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Facts About...

MOULD


What is it?

Moulds are fungi that can be found both indoors and outdoors and are a natural part of the environment. Under the right conditions they reproduce by releasing tiny spores. Health problems may result when people are exposed to large amounts of mould and their spores, particularly indoors. Different kinds of moulds grow on different materials. Certain kinds of moulds like an extremely wet environment and others can flourish with just dampness inside the right material. There is no practical way to eliminate all mould and mould spores. However, indoor mould growth can be prevented by controlling moisture. Moist environments and areas with excessive humidity are often found in bathrooms, kitchens and basements, but with adequate ventilation and dehumidification mould growth can be minimized.

Can mould affect my health?

Individuals susceptible to mould may experience various adverse health effects. Characteristics of a susceptible individual may include an infant, someone with a medically confirmed mould allergy, asthma or immune dysfunction. Exposure to mould at sufficient levels can lead to allergenic health effects, trigger asthma or infection. Mould infections, however, are rare among individuals who are otherwise healthy. We all respond differently to mould, if you are experiencing these symptoms see your family physician or contact Telehealth Ontario at 1-866-797-0000.

Can you decrease your exposure to mould?

Indoor mould can be prevented by removing conditions that encourage mould growth. The best method to control for mould is to control for moisture. Specific recommendations include:

  • Repair all water leaks immediately.
  • Caulk around doors, windows bathtubs and shower stalls.
  • Effectively ventilate high moisture areas (run exhaust fans for a half hour after cooking or taking a shower).
  • Use an air conditioner or dehumidifier during humid months.
  • Avoid carpeting in bathrooms and basements.
  • Ensure all rooms have adequate heat during winter months. Cold walls may form water droplets and encourage mould growth.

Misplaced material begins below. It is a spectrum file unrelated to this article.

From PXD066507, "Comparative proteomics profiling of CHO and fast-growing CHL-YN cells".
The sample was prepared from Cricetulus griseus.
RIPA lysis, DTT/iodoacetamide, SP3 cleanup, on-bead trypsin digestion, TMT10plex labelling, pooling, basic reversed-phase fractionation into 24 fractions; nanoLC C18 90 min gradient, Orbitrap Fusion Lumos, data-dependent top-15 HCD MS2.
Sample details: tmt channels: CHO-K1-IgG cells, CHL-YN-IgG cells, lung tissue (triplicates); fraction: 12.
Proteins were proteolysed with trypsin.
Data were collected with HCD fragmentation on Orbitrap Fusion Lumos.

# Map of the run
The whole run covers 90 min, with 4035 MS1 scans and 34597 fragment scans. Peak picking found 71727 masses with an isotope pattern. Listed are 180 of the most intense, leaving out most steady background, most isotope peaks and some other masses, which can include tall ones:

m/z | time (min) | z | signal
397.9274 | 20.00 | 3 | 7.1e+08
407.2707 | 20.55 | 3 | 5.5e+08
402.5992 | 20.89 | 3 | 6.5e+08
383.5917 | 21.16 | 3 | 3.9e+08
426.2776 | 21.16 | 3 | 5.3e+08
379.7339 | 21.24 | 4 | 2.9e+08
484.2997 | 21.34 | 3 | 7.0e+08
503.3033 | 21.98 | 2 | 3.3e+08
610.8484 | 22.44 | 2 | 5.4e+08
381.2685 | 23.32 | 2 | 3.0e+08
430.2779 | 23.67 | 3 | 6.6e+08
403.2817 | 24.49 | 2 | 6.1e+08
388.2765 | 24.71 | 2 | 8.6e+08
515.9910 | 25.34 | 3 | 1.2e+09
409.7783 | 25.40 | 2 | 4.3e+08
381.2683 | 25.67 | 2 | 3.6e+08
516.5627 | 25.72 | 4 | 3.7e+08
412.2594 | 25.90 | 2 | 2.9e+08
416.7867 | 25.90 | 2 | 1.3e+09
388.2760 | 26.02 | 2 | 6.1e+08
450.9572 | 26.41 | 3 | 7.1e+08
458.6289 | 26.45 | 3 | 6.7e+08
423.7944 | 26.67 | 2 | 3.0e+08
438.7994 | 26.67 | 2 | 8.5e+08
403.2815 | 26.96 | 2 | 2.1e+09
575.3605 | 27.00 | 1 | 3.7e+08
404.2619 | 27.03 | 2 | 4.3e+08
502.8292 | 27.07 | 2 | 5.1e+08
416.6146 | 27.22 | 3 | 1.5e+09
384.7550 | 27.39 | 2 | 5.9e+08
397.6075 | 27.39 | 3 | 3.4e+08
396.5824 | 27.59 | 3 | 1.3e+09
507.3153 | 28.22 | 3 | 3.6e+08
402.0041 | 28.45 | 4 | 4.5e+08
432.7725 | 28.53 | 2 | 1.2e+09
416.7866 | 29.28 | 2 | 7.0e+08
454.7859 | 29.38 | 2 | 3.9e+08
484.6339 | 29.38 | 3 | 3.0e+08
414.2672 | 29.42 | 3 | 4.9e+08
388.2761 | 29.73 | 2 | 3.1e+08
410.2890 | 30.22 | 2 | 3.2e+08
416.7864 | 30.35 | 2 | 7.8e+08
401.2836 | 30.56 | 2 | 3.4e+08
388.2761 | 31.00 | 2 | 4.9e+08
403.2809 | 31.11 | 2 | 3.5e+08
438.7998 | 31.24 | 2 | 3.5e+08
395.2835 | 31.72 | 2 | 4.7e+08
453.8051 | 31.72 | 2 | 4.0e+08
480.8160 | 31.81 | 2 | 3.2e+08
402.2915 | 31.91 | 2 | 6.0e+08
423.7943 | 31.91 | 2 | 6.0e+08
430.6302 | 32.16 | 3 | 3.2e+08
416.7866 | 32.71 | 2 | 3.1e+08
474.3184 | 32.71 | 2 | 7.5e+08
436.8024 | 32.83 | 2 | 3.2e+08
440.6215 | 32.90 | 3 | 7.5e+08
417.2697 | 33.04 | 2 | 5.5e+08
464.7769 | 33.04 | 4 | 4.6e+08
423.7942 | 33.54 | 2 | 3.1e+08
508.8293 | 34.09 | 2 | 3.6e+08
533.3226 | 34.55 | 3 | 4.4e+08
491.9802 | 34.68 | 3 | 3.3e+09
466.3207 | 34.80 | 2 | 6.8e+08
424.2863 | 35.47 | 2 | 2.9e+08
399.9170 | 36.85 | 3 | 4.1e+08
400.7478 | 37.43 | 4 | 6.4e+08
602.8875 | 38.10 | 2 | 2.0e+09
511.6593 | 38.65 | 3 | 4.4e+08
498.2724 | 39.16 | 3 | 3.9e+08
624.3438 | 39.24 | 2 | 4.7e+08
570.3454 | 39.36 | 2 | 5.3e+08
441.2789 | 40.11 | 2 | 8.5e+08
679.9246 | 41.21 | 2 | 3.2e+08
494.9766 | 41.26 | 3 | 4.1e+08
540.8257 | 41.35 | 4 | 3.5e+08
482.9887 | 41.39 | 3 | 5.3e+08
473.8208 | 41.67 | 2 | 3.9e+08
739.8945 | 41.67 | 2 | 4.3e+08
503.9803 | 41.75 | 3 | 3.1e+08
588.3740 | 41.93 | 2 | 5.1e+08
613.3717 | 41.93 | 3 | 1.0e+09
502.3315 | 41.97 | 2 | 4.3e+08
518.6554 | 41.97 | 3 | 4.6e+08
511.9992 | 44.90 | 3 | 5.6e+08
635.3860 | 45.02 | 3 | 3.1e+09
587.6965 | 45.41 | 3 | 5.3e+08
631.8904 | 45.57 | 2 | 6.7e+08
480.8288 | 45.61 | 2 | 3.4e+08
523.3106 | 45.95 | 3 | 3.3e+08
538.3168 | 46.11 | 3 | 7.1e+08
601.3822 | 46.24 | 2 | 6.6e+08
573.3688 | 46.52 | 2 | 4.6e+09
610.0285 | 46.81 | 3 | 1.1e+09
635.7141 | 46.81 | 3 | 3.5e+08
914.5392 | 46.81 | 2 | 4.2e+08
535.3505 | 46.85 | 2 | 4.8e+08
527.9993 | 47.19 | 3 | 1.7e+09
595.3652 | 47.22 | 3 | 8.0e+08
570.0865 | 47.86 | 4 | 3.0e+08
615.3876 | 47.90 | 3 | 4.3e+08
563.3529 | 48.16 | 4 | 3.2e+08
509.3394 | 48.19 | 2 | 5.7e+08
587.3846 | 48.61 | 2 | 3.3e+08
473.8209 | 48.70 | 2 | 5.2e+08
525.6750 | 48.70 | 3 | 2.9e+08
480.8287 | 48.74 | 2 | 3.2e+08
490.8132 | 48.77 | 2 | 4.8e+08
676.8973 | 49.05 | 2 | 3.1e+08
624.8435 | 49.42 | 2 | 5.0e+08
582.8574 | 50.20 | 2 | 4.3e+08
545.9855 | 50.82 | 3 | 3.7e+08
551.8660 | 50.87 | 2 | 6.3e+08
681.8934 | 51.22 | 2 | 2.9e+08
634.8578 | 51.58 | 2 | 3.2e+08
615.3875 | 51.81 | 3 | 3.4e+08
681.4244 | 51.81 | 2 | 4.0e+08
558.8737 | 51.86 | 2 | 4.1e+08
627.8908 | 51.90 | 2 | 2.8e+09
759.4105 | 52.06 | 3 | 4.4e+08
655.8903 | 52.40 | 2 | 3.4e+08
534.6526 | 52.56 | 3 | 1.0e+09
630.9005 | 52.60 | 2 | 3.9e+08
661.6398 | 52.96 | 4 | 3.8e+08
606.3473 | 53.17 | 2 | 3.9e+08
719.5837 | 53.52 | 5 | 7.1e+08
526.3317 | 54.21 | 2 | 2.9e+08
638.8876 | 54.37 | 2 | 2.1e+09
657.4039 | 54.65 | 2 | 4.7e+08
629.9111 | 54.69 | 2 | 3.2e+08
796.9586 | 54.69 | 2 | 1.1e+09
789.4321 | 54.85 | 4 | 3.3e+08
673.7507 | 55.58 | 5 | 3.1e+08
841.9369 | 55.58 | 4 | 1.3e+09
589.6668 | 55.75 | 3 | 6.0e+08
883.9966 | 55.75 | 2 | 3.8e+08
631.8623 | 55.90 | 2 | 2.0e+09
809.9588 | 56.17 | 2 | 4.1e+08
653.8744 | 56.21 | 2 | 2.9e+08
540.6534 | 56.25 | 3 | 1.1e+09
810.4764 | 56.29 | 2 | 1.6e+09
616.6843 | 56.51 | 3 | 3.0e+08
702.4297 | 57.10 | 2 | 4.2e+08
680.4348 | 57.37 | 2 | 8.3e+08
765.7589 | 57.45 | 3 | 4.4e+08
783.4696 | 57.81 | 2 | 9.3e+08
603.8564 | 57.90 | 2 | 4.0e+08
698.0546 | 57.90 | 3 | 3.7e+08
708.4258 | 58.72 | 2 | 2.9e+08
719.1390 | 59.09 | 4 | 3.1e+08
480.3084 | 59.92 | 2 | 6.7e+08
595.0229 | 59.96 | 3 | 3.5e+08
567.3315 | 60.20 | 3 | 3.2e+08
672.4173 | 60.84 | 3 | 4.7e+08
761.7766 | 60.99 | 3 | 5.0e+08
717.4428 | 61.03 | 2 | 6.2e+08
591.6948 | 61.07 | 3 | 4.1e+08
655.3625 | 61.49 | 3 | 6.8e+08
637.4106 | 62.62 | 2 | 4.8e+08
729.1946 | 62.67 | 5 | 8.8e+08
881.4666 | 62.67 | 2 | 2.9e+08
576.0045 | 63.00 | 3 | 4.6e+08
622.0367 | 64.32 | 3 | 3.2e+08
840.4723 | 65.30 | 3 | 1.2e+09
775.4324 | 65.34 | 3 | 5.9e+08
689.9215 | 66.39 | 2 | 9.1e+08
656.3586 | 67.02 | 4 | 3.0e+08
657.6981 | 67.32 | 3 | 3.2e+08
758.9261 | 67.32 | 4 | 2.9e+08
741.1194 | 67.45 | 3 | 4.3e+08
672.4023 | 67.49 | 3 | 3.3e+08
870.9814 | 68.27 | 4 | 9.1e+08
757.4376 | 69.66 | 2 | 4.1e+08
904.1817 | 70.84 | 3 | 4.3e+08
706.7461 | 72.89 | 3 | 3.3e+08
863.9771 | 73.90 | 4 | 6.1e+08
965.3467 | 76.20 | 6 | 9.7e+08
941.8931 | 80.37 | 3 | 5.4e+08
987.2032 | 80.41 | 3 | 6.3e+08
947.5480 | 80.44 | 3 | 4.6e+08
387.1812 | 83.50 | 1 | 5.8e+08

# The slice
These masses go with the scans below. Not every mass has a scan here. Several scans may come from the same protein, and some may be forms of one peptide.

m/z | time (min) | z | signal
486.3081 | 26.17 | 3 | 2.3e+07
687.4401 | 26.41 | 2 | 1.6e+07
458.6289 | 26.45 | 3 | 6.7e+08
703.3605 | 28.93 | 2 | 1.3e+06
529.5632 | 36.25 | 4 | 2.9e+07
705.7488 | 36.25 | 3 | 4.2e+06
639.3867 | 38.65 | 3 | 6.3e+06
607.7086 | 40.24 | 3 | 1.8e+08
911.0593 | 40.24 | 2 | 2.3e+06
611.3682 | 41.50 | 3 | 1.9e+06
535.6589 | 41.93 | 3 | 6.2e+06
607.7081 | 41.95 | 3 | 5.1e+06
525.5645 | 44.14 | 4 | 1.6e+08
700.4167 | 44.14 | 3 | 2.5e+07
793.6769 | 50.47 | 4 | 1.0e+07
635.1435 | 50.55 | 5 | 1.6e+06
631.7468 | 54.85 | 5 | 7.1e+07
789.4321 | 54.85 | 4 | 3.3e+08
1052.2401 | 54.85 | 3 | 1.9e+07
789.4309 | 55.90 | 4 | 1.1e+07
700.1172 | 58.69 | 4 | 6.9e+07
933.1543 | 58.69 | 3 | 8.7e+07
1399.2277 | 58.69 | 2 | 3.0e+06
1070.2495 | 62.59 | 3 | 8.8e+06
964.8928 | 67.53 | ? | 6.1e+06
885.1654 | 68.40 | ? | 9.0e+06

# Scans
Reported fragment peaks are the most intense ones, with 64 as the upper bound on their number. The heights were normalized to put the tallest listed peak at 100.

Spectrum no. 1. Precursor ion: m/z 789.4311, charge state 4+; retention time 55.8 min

• Scrub with an unscented detergent solution, then clean with a wet rag and dry quickly.

If water damaged materials cannot be dried within 48 hours or cleaned effectively they may have to be discarded. If mould growth is extensive, professional restoration services with experience in mould removal may be required.

Rental tenancies

There are steps tenants can take to help control for mould such as:

  • Using exhaust fans.
  • Cleaning up spills.
  • Washing small accumulations of mould (i.e., that may grow around bath tubs and window sills) with water and detergent.

However there are instances where moisture contamination is a result of structural deficiencies. Tenants must report all structural deficiencies to their landlord as they arise. This may include leaking foundations, windows and plumbing among others. Tenants are recommended to take the following steps:

  • Advise the landlord of any water leaks in writing.
  • Contact the Landlord and Tenant Board (LTB) (1-888-332-3234) for further advice.
  • Contact local municipal by-law/property standards if structural issues are suspected to be the source of moisture and they are not being addressed by the landlord.
  • Contact the LTB and apply to have a hearing.
  • Contact the Durham Region Health Department for further information.

Additional resources

More information can be obtained from

Durham Region Health Department, Environmental Help Line 905-723-3818 ext. 2188 or 1-888-777-9613

April 22, 2013


For more information call
DURHAM REGION HEALTH DEPARTMENT
905-668-7711 OR 1-800-841-2729